The title – Farmer John’s Cookbook – has a homey feel, promising something loving from the country oven. The subtitle is intriguing: “The Real Dirt on Vegetables.” It’s a spin-off of the award-winning (Sundance Jury Award) film The Real Dirt on Farmer John, to be aired by PBS on Tuesday, June 13.
Midwestern farmer John Peterson and his family were victims of the farm crash of the 1980s. Forced to sell, John and his mother wound up with 100 acres and grim prospects. John, who had gone a little hippie after his early years as a farm kid, tried everything he could to maintain the farm, including marketing a product he and his girlfriend called “Pig Newtons.” The Fig Newton cartel made threatening grunts and the pig-shaped pastries went in the bin.
After a soul-searching trip to Mexico, Peterson came back inspired to explore traditional farming methods for a solution. He started growing organic/bio-dynamic vegetables and soon tapped into the Community Supported Agriculture (CSA) movement. He recreated himself as Farmer John, complete with straw hat, pitchfork, denim overalls and red feather boa. He calls his consortium Angel Organics, the heaven-sent means to revitalize his farm. By the CSA model, subscribers pay the farmer’s seed money in the spring and receive boxes of fresh organic produce during the growing season (there are quite a few CSA growers in North Carolina). In Peterson’s case, his charisma and entrepreneurial genius gathered a group of helpers, interns, and publicity, including the film which gives an entertaining look at his remarkable life.
The life generated a movie, and the movie spawned a cookbook without peer - not only a big brightly illustrated bag of recipes that will send you flying to your local farmers market, but also a physical and spiritual examination of the secret life of veggies and a re-chronicling of the struggles and triumphs of Farmer John.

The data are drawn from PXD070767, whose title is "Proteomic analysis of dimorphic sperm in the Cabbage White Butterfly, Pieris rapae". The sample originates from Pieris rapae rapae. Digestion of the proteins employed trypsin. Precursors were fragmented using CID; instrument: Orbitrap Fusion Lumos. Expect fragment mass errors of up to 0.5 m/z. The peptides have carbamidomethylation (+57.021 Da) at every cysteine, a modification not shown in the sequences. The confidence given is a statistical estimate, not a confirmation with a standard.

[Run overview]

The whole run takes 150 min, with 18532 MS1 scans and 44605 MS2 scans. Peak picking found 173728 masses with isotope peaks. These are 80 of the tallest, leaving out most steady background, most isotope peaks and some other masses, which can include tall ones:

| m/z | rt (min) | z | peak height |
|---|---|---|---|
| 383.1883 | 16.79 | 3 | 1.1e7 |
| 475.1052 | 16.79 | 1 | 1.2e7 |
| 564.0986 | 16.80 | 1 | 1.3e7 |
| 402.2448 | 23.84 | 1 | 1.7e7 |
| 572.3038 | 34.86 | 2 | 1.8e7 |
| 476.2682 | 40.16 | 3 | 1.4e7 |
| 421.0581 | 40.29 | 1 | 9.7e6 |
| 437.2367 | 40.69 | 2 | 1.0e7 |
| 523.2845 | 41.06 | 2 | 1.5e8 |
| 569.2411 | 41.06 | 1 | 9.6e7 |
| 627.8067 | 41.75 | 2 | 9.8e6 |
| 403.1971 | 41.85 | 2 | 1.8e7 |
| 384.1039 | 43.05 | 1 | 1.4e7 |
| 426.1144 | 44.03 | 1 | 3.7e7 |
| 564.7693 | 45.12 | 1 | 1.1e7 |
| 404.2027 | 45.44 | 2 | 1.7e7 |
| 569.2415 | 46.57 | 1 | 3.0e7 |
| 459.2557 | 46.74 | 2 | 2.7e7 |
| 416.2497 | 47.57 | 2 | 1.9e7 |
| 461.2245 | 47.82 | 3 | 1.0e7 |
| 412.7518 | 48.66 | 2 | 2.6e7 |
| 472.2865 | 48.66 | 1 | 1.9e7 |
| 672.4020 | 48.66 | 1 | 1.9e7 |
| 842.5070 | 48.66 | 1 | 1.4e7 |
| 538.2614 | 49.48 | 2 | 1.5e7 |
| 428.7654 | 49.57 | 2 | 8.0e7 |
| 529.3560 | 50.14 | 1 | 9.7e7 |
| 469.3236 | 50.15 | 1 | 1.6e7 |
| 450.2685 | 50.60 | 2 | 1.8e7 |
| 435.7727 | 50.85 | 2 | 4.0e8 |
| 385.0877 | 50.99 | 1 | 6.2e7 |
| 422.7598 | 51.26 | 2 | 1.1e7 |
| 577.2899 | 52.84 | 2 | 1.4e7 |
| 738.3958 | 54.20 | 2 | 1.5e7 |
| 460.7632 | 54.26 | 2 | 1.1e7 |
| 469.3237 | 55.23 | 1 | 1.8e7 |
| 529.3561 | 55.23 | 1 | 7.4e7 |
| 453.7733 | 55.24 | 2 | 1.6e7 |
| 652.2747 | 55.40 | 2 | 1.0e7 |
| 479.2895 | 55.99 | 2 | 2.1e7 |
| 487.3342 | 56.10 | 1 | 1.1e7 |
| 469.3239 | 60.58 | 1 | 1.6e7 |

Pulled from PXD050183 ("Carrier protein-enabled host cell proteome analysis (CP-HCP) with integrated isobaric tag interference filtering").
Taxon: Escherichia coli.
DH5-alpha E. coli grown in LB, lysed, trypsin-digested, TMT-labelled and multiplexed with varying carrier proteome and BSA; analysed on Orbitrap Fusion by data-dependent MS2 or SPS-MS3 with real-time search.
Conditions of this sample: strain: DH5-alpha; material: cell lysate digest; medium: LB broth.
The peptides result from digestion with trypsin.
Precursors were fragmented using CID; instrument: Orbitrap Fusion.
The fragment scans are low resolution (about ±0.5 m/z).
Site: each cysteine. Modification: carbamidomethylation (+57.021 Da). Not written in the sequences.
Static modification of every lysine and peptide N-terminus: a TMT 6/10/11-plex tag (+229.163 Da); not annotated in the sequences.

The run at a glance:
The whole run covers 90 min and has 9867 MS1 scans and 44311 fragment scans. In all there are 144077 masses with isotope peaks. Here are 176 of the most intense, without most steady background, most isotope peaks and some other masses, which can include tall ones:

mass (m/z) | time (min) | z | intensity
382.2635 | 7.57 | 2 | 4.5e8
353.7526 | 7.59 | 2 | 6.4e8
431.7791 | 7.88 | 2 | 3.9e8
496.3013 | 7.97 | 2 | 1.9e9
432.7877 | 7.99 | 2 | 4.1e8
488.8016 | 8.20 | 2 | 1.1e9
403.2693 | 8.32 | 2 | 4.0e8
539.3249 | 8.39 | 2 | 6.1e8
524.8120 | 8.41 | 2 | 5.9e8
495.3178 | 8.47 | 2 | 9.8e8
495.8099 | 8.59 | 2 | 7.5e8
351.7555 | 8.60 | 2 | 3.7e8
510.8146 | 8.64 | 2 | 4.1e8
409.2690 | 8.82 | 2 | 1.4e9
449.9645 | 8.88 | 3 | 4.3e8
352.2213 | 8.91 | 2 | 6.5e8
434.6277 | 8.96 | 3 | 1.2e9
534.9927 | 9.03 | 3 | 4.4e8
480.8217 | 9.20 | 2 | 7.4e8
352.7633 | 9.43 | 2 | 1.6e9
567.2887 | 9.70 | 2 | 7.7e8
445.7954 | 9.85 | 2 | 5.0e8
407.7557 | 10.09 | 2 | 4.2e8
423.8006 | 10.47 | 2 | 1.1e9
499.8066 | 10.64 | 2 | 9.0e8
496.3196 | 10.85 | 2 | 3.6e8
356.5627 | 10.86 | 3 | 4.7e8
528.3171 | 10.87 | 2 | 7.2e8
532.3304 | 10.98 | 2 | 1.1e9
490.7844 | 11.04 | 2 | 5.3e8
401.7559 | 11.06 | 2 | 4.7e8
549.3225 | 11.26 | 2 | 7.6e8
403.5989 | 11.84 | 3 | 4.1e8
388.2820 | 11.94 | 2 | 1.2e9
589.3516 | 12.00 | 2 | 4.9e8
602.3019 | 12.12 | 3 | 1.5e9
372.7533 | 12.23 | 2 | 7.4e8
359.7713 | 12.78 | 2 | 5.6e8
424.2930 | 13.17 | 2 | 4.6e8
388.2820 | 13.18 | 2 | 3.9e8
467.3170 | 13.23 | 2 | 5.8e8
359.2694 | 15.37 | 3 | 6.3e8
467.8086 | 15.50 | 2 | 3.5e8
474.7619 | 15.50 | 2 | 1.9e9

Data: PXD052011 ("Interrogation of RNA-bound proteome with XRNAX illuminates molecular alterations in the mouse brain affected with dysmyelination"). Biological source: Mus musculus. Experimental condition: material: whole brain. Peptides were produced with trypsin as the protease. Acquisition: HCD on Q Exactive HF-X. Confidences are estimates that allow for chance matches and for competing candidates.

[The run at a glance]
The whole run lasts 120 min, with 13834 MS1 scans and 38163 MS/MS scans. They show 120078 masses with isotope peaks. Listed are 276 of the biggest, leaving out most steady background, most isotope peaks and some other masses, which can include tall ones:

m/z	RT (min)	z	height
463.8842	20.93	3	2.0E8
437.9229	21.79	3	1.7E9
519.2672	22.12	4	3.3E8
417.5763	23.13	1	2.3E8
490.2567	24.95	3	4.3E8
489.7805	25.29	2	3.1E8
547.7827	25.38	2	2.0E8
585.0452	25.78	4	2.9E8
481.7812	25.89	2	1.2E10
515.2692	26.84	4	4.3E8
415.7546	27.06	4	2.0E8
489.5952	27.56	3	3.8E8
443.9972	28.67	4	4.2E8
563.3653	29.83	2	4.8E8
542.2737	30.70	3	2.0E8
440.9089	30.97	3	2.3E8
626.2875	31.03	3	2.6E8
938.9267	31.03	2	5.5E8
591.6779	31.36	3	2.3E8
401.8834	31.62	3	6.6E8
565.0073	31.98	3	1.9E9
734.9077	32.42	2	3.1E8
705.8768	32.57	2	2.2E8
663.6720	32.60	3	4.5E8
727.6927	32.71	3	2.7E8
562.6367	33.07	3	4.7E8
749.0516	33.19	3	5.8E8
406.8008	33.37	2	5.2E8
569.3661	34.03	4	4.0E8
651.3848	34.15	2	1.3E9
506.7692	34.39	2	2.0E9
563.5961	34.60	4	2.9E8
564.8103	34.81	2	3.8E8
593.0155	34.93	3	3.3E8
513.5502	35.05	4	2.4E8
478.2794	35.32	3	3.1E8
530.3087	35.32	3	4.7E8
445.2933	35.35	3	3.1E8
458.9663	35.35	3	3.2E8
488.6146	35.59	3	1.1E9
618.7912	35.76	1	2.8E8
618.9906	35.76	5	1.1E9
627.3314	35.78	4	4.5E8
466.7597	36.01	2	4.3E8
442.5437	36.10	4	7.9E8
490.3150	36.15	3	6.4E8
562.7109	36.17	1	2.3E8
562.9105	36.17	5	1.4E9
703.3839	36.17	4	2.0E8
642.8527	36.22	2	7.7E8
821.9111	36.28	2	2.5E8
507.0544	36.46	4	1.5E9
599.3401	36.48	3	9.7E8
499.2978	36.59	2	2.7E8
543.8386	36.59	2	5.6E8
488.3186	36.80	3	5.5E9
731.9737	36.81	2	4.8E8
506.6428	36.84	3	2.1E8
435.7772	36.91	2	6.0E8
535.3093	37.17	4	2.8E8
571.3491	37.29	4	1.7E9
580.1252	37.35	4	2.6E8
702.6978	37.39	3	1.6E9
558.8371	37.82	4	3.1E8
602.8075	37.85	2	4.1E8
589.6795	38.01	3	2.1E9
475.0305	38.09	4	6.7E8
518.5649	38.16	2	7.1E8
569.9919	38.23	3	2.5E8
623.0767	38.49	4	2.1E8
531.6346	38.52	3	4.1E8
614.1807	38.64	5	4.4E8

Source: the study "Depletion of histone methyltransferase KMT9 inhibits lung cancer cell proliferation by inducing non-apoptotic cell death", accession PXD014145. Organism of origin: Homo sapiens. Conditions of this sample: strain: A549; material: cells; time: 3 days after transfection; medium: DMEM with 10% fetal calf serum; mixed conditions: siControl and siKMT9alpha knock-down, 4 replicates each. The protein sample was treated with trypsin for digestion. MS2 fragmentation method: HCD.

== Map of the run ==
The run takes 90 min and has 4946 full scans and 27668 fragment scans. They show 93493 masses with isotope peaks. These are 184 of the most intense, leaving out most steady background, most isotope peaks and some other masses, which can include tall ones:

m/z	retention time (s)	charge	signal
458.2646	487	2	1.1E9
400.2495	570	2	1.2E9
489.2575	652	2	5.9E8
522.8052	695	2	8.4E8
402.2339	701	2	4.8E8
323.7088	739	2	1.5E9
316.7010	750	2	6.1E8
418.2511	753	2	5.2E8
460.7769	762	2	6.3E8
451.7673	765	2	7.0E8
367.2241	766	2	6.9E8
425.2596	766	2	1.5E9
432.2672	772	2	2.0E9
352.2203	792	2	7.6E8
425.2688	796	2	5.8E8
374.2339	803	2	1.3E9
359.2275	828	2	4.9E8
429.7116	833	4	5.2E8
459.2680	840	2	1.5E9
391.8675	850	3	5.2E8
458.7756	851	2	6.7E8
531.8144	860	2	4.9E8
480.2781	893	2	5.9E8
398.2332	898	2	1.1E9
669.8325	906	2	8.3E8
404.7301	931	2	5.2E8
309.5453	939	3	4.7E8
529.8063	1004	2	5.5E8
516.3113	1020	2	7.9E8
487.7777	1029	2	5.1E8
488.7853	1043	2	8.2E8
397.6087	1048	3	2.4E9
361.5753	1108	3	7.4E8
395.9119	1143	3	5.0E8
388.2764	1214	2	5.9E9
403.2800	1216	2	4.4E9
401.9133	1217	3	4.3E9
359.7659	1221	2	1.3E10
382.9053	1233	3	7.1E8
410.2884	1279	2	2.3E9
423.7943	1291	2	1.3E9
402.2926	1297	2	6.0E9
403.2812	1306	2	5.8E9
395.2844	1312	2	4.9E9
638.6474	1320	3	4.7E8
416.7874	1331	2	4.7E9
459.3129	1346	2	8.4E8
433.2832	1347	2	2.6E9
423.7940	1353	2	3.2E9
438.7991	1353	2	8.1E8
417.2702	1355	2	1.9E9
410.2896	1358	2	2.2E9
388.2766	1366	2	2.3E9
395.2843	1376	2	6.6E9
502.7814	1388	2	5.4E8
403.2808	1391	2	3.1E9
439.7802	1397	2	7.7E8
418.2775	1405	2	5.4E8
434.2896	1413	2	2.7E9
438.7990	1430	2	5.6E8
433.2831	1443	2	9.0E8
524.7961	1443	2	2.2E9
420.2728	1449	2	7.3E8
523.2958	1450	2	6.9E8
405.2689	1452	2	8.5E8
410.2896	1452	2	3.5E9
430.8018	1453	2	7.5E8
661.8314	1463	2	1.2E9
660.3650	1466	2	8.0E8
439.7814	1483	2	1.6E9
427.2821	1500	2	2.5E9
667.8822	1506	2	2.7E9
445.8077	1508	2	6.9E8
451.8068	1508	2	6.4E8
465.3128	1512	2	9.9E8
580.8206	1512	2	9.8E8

Let us take the lowly Brussels sprout from its place on the very back shelf of our vegetable larder. Here’s what Farmer John says: “These enchanting miniature cabbages are nutritious, delectable little morsels.” And his culinary expert chimes in: “The best thing about Brussels sprouts from a kid’s point of view …is that when you eat them you can pretend you are a giant eating whole heads of cabbage in one bite.” Then try this concoction:
Brussels Sprout Slaw with DatesThe book is divided not by the usual main dishes, breads, and desserts, but by veggie variety. Each chapter highlights the vegetable’s culinary uses and its “partners” – herbs, oils, grains and green things. Every recipe sounds savory and lip-smacking, or sweet and tender. Farmer John’s Cookbook is, like the man, unconventional, spiced with delectable sidebars such as the theory that fasting involves eating plenty of “fast food,” or this overheard remark: “If I ever get married, I want a nice frying pan.”
½ pound Brussels sprouts (about 2 cups), shredded
1 cup grated carrot
1 cup chopped dried dates
2 Tbsp. olive oil
2 Tbsp. apple juice
1 Tbsp. balsamic vinegar
1 Tbsp. red wine vinegar
freshly ground black pepper
Combine the Brussels sprouts, carrot, dates, oil, apple juice, balsamic vinegar and red wine vinegar in a large bowl and mix well. Season with salt and pepper to taste. Refrigerate for 2 hours before serving.
Farmer John has included entries from his CSA farm diary, reminding us that farming, organic-intensive style, is hard work: “This season has been dominated by floods and persistent cloud cover…catching up is just about impossible in a complex produce operation like ours. It’s akin to going back in time and seizing a lost opportunity.” But there are joys too: “This year we started all our sweet corn in the greenhouse and transplanted it. Rains were on time. The days were hot and humid. Nights were cool. We’re happy.”
John Peterson, he unabashedly admits, is married to his farm. Farmer’s John’s Cookbook is a first, endearing progeny and will quickly find a place on your kitchen shelf, your reading list, and your veggie-loving heart.